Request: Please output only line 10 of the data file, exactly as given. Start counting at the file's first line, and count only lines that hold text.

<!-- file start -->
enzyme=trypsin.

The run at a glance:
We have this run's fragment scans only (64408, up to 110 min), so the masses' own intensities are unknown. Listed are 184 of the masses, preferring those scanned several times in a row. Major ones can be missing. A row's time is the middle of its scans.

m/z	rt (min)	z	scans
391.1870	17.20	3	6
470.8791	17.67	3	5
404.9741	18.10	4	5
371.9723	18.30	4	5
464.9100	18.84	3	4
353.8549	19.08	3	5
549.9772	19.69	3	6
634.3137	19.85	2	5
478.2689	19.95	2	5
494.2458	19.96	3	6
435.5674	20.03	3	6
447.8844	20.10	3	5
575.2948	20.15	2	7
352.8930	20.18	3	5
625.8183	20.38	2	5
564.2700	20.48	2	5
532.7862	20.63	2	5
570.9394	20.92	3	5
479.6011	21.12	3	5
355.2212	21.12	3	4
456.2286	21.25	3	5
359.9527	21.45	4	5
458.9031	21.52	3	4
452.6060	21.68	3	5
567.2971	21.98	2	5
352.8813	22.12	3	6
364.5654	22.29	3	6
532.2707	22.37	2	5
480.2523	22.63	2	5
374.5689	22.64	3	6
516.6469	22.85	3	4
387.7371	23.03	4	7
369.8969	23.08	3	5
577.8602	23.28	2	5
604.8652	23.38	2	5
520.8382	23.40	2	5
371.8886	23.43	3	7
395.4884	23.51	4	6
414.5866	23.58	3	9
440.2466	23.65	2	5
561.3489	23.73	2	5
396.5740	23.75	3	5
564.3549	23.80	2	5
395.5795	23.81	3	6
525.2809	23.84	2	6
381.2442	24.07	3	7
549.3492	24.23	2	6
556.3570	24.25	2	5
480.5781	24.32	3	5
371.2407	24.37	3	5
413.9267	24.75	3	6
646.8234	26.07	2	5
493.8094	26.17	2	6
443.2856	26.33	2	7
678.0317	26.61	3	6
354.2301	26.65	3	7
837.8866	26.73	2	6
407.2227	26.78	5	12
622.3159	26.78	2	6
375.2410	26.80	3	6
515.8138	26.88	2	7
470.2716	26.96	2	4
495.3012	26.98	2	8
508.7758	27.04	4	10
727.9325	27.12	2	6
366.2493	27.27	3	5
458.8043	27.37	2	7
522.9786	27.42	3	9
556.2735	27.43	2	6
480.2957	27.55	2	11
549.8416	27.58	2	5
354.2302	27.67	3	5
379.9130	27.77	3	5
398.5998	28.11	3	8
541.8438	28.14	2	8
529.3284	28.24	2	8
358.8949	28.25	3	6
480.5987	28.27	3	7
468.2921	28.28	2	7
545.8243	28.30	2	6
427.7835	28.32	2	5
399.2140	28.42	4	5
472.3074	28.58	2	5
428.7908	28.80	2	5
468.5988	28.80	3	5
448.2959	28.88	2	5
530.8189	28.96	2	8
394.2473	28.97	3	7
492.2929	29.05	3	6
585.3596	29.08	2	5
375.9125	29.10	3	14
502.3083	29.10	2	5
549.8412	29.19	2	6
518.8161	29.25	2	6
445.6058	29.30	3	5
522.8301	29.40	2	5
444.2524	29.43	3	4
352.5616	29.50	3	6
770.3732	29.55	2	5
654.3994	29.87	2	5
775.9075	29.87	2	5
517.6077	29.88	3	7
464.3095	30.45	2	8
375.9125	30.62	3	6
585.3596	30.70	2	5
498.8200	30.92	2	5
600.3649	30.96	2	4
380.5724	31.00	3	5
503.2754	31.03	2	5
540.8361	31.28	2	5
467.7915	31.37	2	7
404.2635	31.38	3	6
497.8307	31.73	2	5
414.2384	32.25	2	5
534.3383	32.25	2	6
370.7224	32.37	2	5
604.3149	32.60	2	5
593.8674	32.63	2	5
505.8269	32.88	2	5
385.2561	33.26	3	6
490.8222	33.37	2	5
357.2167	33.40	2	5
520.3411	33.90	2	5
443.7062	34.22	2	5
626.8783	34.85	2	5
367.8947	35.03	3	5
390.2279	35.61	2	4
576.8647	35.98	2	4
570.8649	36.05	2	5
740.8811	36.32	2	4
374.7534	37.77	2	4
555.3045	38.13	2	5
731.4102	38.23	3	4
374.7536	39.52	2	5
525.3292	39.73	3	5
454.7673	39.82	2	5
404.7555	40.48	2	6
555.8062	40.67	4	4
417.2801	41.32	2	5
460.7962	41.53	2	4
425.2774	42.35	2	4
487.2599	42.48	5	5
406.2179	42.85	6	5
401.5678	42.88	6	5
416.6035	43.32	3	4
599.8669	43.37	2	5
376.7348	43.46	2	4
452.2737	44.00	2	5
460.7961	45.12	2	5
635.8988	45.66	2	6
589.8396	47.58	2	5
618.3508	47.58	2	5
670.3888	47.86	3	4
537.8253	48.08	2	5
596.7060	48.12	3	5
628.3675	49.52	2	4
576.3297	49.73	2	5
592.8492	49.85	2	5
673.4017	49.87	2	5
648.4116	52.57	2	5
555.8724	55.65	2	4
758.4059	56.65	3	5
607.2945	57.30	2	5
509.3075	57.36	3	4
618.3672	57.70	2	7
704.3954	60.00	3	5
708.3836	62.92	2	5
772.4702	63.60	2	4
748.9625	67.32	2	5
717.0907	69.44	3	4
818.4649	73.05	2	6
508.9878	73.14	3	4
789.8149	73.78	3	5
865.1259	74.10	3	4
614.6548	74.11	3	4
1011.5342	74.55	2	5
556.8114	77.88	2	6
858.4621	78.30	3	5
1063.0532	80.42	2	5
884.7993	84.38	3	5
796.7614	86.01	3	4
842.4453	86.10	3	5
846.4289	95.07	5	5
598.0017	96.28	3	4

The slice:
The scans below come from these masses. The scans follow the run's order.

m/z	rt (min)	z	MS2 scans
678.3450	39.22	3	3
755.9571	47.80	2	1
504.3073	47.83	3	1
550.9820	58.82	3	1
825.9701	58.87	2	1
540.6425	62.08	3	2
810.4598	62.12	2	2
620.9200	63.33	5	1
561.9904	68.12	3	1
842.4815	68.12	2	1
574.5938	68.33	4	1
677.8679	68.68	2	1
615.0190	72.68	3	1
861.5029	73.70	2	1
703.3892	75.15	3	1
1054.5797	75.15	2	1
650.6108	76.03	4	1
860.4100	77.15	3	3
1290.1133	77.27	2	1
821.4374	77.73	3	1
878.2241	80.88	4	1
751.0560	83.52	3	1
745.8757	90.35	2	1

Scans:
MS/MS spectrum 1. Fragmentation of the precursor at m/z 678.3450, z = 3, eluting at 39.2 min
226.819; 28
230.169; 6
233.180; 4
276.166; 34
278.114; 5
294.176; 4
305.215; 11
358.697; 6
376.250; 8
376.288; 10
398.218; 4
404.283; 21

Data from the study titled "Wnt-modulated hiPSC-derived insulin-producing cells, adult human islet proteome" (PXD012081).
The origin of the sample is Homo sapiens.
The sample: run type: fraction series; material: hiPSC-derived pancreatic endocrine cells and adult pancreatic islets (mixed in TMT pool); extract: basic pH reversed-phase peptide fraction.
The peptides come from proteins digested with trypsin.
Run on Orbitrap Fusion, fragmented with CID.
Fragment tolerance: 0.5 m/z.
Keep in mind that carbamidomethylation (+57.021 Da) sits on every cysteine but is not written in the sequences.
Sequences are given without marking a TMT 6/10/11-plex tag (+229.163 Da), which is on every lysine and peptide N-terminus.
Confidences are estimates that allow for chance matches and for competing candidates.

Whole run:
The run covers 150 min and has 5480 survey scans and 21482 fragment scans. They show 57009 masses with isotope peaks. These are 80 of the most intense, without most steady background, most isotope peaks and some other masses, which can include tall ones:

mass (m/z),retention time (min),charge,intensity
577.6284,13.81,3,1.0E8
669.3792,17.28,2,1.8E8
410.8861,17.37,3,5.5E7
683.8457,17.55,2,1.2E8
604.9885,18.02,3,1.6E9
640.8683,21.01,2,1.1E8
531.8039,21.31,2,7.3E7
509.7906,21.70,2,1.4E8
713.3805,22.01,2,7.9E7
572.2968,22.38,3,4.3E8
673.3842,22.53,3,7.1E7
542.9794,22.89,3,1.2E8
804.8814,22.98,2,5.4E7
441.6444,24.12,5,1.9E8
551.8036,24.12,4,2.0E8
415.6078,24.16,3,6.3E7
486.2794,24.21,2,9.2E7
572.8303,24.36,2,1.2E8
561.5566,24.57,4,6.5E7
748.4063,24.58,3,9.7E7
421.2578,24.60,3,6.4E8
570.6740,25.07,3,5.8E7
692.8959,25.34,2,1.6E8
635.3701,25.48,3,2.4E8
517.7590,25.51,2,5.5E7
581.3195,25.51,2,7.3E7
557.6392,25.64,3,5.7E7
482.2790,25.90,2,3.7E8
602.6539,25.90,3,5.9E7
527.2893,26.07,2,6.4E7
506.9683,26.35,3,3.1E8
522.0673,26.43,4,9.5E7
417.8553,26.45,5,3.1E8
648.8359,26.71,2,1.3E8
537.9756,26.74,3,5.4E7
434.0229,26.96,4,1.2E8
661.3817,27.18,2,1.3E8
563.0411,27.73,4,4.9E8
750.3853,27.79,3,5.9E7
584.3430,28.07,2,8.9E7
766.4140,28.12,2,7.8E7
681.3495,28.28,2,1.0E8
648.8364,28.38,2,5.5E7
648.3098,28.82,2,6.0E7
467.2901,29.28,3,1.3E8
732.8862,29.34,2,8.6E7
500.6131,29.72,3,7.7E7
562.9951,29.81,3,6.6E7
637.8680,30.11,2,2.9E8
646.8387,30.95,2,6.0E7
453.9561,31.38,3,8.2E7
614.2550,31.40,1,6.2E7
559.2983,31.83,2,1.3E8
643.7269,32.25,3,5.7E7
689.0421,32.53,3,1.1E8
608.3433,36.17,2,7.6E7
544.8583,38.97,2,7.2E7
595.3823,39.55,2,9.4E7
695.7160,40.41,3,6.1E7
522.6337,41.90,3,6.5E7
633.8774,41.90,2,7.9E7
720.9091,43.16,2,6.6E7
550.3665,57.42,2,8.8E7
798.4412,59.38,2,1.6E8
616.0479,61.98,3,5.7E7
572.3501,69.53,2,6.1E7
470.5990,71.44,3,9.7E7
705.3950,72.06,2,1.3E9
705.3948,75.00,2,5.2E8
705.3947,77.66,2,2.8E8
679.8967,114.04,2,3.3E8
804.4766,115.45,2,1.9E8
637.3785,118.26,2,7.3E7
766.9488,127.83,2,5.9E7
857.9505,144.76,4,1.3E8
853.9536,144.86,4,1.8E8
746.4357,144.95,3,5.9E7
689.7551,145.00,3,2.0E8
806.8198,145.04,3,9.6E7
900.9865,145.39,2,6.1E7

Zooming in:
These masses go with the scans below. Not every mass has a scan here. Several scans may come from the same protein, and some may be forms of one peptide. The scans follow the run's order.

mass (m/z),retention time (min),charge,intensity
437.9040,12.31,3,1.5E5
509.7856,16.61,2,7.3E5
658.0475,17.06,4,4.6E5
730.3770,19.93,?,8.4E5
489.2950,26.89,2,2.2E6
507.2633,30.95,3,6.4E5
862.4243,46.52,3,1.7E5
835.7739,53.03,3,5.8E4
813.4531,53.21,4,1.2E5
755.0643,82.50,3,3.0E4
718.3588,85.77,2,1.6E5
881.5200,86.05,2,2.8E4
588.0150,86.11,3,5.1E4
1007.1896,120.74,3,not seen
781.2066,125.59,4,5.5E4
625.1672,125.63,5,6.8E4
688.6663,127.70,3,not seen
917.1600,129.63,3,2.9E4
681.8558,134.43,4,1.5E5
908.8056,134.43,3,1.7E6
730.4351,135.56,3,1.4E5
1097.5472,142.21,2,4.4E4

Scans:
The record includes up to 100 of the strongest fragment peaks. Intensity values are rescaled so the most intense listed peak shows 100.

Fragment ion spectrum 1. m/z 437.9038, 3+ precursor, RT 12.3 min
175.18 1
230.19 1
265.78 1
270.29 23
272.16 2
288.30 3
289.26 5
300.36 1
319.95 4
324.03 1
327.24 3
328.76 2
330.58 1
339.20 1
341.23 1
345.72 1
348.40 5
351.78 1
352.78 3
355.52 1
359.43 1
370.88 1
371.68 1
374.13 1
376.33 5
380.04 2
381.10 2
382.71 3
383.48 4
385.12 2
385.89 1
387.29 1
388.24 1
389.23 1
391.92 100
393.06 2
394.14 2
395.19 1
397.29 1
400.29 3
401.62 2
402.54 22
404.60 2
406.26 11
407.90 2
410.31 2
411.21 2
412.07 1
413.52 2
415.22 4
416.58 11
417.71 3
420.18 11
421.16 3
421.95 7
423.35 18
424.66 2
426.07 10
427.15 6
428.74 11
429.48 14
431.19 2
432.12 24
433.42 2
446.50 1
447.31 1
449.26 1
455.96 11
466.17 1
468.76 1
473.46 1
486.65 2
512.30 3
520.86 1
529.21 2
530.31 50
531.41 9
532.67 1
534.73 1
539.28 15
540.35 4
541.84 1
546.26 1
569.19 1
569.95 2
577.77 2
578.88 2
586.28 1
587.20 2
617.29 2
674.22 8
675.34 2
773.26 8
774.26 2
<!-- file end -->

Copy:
353.8549	19.08	3	5